Sunday, October 10, 2010

Irish Wit(t)

It has turned out to be an Irish themed weekend for me, full of celebrations of life.  Yesterday I was at the wedding of my 24 year old cousin Maggie, a celebration of life for a young couple starting out together.  She chose an Irish theme for her wedding.  On my side (her dad’s side) we are part Irish but she’s very Irish on her mom’s side.  So the bridesmaids wore green, the groomsmen’s vests were pale green, there was an Irish blessing at the wedding ceremony and there were shamrocks on the cake.  The bride’s twin sister, Mollie, gave an Irish toast, and there was much laughter as everyone claimed she mangled it. I don’t remember exactly what she said but it was supposed to be:

May the saddest day of your future be no worse
Than the happiest day of your past

It’s a nice thought.

But there will always be sad days. 

Today I’m going to an “Irish Wake”.  My old friend Jim, who had battled cancer for a long time, died last weekend.  He was always a strong-willed man and toward the end they say he didn’t want visitors.  He also insisted that there be no funeral service.   He always hated funerals.  But he did allow that there should be a wake.  An Irish Wake.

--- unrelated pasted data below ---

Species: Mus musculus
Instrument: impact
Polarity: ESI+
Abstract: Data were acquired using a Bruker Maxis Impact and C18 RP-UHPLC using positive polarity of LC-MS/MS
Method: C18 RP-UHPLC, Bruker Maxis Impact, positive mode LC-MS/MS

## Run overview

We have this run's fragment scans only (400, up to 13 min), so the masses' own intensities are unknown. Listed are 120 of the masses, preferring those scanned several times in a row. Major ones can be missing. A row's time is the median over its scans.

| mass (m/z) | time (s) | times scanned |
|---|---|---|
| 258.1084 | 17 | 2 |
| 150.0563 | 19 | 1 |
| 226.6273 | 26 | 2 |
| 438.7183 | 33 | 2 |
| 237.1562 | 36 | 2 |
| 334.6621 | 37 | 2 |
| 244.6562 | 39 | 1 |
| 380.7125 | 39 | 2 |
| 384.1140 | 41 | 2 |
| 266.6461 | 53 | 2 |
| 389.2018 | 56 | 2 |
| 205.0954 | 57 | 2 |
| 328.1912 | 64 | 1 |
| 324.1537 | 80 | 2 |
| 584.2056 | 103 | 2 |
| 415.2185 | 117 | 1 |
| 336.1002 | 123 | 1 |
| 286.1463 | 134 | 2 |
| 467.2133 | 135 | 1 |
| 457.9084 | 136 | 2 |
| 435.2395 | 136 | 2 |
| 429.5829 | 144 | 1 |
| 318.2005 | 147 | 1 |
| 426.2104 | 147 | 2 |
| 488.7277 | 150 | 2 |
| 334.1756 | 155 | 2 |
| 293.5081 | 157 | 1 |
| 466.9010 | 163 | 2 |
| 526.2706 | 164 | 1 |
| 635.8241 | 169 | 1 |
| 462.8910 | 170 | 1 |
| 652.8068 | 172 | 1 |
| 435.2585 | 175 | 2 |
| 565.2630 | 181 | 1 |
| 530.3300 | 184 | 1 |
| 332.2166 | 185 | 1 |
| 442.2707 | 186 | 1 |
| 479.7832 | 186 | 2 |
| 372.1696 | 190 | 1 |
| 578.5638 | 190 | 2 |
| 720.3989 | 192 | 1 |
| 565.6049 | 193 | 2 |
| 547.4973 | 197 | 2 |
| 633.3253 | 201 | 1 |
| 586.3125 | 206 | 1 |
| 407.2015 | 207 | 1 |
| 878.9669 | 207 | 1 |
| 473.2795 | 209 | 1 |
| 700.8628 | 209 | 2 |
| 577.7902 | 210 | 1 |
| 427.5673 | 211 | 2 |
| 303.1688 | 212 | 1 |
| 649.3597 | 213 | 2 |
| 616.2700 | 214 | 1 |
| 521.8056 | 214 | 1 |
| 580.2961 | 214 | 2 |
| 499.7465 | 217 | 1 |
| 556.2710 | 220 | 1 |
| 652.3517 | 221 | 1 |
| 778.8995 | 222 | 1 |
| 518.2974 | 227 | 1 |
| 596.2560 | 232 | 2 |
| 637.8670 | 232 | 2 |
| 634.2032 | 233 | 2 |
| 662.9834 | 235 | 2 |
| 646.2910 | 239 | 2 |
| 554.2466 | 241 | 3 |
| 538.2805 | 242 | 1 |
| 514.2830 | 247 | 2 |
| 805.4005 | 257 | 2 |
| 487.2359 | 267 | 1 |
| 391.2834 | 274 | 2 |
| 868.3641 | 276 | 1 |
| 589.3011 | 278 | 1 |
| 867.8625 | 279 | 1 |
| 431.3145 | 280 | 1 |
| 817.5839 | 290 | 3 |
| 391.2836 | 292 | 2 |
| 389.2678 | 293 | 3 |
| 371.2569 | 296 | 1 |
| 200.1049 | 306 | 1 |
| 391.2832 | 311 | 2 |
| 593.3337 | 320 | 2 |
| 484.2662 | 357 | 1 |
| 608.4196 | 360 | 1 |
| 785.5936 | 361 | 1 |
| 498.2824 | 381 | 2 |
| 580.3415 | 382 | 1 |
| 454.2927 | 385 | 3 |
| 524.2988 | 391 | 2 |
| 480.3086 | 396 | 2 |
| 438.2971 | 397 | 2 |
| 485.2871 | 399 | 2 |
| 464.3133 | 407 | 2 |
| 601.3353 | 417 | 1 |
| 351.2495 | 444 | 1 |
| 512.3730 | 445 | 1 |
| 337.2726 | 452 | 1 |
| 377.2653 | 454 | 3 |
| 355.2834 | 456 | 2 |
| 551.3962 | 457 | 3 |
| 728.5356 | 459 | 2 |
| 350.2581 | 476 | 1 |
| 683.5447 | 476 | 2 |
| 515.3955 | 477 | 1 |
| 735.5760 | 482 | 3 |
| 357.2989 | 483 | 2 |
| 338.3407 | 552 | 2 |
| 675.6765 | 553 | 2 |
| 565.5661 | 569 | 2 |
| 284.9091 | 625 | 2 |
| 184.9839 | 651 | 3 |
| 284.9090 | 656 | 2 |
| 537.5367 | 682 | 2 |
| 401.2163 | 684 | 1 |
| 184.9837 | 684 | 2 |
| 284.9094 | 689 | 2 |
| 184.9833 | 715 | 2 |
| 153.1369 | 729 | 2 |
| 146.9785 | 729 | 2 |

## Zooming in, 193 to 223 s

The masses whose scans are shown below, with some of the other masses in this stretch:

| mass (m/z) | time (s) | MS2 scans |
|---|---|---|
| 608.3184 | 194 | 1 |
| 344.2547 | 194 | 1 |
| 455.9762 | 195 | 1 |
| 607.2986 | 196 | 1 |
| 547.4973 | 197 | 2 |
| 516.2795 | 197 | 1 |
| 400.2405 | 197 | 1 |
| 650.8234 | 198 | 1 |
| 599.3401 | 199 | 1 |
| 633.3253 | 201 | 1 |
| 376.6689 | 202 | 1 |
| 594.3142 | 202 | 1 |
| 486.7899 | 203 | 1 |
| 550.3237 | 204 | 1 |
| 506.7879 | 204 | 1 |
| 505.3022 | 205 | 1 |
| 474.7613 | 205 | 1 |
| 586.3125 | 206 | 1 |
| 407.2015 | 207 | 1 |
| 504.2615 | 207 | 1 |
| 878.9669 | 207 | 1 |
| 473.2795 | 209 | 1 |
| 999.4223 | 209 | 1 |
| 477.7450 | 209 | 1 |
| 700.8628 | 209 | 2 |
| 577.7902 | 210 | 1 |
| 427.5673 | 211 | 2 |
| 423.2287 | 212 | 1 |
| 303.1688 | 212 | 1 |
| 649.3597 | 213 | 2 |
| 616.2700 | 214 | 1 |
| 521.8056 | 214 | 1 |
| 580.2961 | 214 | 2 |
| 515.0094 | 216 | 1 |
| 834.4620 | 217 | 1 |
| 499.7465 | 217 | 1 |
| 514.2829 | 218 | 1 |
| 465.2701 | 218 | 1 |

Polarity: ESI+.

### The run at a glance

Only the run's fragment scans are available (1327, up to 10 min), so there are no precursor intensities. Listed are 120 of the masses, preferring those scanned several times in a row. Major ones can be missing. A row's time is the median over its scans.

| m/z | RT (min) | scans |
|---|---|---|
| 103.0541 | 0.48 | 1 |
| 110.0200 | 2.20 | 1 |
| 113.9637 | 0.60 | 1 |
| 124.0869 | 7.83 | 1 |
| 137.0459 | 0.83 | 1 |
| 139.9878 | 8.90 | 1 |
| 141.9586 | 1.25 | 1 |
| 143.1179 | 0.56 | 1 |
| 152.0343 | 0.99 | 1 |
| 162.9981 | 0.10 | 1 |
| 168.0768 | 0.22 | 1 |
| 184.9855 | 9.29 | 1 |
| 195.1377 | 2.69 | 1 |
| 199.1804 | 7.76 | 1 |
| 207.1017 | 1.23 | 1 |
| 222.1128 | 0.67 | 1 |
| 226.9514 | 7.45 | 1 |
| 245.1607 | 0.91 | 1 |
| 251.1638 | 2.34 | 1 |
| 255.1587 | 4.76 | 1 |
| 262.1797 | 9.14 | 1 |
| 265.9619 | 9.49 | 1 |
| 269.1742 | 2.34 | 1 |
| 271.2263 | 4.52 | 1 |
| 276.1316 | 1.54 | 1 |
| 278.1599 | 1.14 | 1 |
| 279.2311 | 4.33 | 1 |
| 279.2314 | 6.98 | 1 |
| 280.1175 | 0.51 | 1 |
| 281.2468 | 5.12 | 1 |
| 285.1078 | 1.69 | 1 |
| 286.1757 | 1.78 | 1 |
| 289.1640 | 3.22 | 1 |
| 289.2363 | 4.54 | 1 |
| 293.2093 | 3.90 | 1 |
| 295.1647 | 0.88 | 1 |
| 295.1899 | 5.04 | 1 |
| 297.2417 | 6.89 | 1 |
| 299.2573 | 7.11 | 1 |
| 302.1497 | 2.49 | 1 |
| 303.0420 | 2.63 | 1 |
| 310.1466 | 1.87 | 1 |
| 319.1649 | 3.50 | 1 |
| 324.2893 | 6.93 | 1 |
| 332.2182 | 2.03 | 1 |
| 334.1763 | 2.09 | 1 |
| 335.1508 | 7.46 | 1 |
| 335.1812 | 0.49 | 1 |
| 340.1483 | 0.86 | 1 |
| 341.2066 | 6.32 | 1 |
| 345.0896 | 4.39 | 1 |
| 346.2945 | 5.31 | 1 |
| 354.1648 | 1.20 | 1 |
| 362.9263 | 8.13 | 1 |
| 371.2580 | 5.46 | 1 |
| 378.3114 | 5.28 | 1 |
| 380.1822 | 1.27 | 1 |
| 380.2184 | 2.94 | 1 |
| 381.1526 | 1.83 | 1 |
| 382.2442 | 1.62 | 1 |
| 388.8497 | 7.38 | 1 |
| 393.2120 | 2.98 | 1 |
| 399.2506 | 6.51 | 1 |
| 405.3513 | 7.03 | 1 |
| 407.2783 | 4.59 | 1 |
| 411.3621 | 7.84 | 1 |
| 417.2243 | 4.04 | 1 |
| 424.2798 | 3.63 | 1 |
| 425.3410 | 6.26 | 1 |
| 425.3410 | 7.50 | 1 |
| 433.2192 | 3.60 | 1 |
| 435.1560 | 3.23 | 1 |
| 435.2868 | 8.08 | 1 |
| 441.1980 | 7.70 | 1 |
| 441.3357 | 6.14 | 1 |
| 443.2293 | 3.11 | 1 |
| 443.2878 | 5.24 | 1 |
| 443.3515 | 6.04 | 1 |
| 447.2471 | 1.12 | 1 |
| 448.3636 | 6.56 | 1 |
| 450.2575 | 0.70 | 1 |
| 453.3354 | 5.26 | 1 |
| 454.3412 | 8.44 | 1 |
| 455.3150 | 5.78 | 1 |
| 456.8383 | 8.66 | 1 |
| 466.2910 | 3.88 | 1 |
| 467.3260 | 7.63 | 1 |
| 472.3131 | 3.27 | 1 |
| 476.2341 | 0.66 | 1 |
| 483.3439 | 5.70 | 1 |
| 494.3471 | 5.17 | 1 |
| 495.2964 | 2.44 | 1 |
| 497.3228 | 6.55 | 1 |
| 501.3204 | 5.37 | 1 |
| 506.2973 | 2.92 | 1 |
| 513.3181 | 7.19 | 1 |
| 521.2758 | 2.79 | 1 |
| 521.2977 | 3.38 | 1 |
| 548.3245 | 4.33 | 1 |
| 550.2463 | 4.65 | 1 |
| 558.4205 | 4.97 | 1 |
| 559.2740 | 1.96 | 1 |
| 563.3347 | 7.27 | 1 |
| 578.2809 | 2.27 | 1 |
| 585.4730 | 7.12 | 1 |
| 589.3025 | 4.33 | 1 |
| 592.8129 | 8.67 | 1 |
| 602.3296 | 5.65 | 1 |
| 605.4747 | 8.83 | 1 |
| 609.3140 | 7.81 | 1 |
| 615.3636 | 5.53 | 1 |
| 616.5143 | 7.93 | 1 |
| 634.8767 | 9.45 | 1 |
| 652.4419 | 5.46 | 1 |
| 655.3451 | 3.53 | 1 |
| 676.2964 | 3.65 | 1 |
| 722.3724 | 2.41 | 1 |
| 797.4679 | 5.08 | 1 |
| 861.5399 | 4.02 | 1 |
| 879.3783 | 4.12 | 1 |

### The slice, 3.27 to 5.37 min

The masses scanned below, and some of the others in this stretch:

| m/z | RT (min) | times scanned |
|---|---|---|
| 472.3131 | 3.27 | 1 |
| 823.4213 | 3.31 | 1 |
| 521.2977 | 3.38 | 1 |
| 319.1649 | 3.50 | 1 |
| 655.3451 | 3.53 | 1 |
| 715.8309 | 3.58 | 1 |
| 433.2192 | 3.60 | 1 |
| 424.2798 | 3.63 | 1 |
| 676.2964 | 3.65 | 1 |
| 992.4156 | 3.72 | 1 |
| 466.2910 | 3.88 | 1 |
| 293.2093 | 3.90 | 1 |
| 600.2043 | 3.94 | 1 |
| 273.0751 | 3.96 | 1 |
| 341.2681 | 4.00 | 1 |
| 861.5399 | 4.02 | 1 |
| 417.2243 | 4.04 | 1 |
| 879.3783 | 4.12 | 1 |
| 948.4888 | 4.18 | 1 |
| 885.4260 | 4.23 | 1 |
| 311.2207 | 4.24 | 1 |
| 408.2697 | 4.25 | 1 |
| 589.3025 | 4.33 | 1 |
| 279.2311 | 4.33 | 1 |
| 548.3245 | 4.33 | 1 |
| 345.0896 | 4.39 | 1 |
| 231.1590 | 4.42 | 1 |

There is an old Irish Blessing that goes like this:

May your glass be ever full.
May the roof over your head be always strong.
And may you be in heaven
half an hour before the devil knows you're dead.

I don’t know if Jim believed in heaven, but having his wake a full week after his death is a good way of fooling the devil.

The celebration of Jim’s life will be at a local Irish establishment and I’m sure we’ll lift a glass or two in his honor.  And I’m sure we’ll tell stories about him. As the Irish say, “There is no tax on talk.”   Some of the stories will evoke nods, “Oh I remember when he did that”, and others will be new.  And maybe there will be a few tears.  But there will also be laughter.  It’s what he would have wanted. 

So it is an Irish weekend with both ends of the emotional spectrum represented.  

And there is a twist to both celebrations. My cousin Maggie married a nice Texas boy with a good German last name: “Witt”.   My friend Jim came into my life when he married my friend Deb, who grew up next door to me and who died a few years ago.   Her maiden name was a good German name: “Witt”.  That seems like something out of an Irish novel. 

I’ll leave you with a final piece of Irish Wit:

If you’re enough lucky to be Irish...
You’re lucky enough